Appropriate Indignation

Listening to the recent episode of Rene Richie's Vector podcast with Ben Thompson, I found myself infected by Thompson's righteous indignation at Apple's iPad strategy. After all the boneheaded doomsaying about Apple in recent months, it was refreshing to hear someone criticize Apple out of intelligent concern rather than laziness.

Thompson's argument, which he has also written about at length on his website, is that Apple itself actually seems unaware of the appeal, the potential, the "why" of the iPad. The power of the iPad is not its ability to merely replicate a computer's utility through touch input, but to actually enable new possibilities by putting users in a more immediate relationship to digital information.

If you are a musician, the iPad is your instrument, your studio. If you are an artist, the iPad is your paint brush, your easel. If you are a student, the iPad is your textbook. If you are a child, the iPad is your storybook, or your entertainment. If you are a grandma, the iPad is your connection to your family.

I had no idea what I might use the iPad for when I first bought it, and at first I remember thinking that it had been more of a luxury item than anything essential to my life. But as third party developers innovated and imagined new uses for it, apps like Instapaper, Reeder, Flipboard, iThoughts HD, and Day One became important parts of my daily life. Each of these apps can or do exist in desktop versions, but it was their iPad versions that appealed to me most directly.

More recently, I've found apps that I use in my job teaching developmental writing that I simply could not live without. To give just one example, there is an app called Doceri that essentially turns my iPad into a mini Smartboard, enabling me to annotate anything on my computer screen while it's attached to a projector. So, for example, I can put a section of a student's paper up on the screen and have the whole class talk about how to improve it, annotating the writing on the fly as we talk. This is the kind of app that allows a new, more direct interaction with digital content, helping me accomplish something that simply not possible before the iPad.

And yet what software did Apple demo onstage last week? The new iWork suite. A trio of apps that already worked better on the desktop than they ever could on the iPad. And what was the big update to these apps? Instead of adding functionality that only the iPad could provide, Apple chose to remove functionality from the desktop versions to bring them in line with their lesser tablet incarnations.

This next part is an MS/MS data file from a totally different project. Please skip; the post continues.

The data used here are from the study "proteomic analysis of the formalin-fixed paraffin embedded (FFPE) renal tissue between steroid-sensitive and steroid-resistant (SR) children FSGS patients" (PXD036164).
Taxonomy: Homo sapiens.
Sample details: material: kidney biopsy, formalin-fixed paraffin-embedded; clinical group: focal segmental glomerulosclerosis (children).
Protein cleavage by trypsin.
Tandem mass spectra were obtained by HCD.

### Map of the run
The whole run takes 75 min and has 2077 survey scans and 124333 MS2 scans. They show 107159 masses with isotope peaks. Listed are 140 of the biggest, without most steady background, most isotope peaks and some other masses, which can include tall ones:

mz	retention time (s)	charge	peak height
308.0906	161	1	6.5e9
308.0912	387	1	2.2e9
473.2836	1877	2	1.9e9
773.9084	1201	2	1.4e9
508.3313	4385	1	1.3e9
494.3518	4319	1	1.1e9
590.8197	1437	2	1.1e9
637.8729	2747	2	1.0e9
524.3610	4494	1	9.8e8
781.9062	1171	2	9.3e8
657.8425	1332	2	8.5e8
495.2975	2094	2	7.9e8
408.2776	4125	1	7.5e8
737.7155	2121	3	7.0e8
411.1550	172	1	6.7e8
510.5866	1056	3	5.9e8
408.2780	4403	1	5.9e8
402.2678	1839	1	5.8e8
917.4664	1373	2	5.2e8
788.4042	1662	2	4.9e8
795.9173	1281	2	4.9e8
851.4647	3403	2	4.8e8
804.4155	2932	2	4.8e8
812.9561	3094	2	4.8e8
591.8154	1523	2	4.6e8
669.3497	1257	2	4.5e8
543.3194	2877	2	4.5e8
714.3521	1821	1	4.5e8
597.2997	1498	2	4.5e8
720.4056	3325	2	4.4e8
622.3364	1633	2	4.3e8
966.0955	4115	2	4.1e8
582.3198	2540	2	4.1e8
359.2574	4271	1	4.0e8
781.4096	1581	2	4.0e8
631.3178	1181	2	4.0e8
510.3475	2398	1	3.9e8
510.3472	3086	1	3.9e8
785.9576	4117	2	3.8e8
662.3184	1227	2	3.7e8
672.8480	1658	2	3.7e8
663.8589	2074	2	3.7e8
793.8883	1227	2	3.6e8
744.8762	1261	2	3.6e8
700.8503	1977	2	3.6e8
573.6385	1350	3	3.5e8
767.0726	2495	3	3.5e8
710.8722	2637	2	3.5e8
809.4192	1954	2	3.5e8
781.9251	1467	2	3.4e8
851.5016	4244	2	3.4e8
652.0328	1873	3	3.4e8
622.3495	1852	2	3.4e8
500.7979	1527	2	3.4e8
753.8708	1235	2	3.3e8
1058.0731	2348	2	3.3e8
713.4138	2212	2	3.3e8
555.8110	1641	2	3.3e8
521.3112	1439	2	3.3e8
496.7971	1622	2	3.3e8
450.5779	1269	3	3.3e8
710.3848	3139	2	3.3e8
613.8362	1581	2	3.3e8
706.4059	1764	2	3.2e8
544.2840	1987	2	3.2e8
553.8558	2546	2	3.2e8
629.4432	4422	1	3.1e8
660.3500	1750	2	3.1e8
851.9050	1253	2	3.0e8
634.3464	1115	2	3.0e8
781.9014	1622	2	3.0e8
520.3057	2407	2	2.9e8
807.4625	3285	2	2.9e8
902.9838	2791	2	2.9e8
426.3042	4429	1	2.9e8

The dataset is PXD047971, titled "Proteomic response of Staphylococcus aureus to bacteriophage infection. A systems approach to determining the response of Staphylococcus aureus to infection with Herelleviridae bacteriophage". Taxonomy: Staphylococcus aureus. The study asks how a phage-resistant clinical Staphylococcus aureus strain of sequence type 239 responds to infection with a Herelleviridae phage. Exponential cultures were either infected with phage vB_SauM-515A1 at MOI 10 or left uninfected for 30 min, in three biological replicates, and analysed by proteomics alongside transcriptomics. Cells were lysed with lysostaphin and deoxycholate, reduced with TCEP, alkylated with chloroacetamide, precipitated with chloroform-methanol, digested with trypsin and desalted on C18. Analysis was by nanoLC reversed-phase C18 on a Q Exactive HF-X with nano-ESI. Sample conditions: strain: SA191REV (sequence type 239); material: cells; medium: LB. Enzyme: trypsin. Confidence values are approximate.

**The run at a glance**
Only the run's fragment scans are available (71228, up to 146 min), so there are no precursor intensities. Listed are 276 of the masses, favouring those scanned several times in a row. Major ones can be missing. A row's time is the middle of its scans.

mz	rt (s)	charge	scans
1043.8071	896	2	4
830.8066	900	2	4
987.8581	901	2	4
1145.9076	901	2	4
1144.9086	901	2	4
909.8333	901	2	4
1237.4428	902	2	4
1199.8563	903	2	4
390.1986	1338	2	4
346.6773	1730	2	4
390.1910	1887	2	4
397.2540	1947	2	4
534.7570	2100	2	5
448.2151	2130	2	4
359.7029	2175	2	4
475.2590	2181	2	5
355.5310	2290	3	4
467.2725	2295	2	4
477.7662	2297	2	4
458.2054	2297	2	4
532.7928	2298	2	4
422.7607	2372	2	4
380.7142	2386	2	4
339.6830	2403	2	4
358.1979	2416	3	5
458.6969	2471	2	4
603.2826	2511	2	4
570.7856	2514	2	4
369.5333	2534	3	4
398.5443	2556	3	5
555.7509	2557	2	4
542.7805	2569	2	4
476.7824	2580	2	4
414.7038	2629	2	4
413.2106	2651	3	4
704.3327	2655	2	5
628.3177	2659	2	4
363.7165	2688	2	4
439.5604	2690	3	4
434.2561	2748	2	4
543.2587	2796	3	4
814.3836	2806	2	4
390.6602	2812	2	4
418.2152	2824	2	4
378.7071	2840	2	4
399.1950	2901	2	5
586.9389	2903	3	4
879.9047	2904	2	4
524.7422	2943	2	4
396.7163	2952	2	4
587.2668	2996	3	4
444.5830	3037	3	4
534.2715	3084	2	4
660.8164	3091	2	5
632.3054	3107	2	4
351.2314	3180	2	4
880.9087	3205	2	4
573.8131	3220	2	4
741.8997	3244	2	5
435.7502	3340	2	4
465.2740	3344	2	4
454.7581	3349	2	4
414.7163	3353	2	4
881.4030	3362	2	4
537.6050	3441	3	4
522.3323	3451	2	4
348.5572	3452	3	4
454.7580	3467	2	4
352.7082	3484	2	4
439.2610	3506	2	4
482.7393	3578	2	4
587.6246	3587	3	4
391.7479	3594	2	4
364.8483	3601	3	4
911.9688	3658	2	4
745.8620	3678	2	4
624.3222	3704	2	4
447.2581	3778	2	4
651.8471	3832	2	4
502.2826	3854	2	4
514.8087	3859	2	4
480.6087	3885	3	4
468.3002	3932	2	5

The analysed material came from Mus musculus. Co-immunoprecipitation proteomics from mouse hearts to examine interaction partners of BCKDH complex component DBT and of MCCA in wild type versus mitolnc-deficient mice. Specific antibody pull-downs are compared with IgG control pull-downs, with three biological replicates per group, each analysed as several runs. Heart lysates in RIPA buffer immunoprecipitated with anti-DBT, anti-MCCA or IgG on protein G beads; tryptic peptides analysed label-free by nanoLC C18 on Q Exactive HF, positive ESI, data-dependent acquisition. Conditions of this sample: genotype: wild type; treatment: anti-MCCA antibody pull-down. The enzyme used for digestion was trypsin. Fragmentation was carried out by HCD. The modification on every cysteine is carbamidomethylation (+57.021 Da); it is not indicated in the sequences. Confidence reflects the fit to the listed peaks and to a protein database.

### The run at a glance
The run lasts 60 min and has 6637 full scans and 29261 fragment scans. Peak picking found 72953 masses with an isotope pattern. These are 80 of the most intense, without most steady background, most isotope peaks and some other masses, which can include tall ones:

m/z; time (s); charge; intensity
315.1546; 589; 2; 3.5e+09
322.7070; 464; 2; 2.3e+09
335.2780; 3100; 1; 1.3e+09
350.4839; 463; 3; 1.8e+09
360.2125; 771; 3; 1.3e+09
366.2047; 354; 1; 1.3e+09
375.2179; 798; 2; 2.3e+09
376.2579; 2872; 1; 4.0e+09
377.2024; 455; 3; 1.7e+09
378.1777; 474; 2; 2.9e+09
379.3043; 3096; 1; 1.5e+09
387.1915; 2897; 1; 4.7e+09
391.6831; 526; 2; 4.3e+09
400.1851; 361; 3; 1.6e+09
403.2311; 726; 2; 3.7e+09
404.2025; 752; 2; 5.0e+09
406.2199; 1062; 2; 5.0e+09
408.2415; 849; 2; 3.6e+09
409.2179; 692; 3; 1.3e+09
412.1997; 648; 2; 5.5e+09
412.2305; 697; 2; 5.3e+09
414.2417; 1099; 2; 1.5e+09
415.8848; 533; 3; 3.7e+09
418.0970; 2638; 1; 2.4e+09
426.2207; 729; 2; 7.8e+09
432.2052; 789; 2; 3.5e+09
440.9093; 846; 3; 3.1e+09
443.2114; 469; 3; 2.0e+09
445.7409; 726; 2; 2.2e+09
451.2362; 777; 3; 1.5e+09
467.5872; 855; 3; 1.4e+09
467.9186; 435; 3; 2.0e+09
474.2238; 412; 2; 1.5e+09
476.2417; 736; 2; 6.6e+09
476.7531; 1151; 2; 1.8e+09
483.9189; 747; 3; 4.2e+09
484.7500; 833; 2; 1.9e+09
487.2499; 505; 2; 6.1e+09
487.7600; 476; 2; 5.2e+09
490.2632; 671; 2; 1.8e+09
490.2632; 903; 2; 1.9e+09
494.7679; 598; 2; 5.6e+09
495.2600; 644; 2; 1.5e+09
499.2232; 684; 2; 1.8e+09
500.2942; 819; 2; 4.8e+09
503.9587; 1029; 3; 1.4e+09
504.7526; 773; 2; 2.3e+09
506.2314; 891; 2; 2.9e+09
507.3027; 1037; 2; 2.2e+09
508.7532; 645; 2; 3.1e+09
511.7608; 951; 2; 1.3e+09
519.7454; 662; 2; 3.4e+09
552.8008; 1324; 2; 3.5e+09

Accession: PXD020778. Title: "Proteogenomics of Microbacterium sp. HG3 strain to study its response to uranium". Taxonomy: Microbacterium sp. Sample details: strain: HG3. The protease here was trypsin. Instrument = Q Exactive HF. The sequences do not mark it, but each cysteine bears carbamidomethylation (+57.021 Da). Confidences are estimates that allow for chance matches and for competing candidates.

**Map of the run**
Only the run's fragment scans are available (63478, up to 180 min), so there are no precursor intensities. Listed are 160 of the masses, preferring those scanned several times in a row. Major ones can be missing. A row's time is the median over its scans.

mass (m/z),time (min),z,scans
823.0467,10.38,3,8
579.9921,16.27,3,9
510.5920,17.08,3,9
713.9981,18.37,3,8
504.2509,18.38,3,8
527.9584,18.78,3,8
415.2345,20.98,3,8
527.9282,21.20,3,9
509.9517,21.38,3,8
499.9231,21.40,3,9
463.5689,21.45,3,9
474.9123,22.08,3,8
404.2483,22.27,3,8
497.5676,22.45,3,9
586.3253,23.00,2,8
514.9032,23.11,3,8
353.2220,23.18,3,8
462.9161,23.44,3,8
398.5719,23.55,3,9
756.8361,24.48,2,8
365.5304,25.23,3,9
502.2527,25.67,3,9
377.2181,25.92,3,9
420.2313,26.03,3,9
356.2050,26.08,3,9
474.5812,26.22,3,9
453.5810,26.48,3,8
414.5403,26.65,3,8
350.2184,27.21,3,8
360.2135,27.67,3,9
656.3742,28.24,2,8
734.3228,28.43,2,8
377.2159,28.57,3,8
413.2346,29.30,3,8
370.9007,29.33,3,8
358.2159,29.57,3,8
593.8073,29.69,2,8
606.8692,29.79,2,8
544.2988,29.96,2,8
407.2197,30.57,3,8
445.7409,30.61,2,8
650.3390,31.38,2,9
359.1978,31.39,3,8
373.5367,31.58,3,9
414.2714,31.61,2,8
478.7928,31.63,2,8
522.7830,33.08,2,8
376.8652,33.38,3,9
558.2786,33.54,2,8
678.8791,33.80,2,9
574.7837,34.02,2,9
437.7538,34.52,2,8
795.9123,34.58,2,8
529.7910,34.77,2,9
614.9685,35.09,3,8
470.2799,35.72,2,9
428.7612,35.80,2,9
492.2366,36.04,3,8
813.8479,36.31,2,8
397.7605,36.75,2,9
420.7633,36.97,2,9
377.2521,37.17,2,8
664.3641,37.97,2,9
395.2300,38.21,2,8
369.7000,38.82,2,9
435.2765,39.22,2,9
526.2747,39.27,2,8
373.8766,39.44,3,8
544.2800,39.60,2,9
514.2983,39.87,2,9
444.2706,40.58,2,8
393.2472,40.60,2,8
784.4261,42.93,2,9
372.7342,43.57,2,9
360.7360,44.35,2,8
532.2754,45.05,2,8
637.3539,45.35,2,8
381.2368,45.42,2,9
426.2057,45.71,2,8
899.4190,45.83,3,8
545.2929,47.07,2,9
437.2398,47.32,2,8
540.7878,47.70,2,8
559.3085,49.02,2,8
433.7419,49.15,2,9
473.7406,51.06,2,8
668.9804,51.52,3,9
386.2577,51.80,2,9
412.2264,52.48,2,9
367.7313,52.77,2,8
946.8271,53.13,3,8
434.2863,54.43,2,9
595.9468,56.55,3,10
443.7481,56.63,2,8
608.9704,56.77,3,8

I am a longtime user of iWork. I grade all my students' papers in Pages. To do this, I make extensive use of the "comment" function. When I'm finished commenting on a student's paper, I can easily convert the document to a PDF for easy emailing to the student or printing a hard copy. In the new Pages, this ability is gone. You can comment on a document, but neither printing nor PDF export preserve the comments. They are only viewable within the Pages version. This is one of many features that have been removed in the rewrite of the iWork apps.

Gruber downplayed the controversy over the rewrite on Daring Fireball with a link to Matthew Panzarino, who wrote about the new iWork at Techcruch.

Lots of folks are getting all worked up about iWork being “dumbed down,” but it feels like a reset to me. I can see this playing out pretty much like Apple’s recent Final Cut Pro X re-thinking. That app was introduced in a radically simplified and streamlined form that caused immediate outcry. Over time, Apple has steadily added back features that were missing from the early dramatic redesign of the pro video-editing suite.

The difference is the motivation. Apple rewrote Final Cut from the ground up because they thought they could provide a better, more intuitive way of editing video. I'd argue that the magnetic timeline actually was a feature that deserved to have the app rewritten around it. By contrast, iWork on the iPad clearly was and still is an inferior experience to the desktop versions. Choosing to rewrite the apps around those inferior versions suggests that Apple misunderstands both the strengths and weaknesses of both its platforms, which is disheartening to say the least.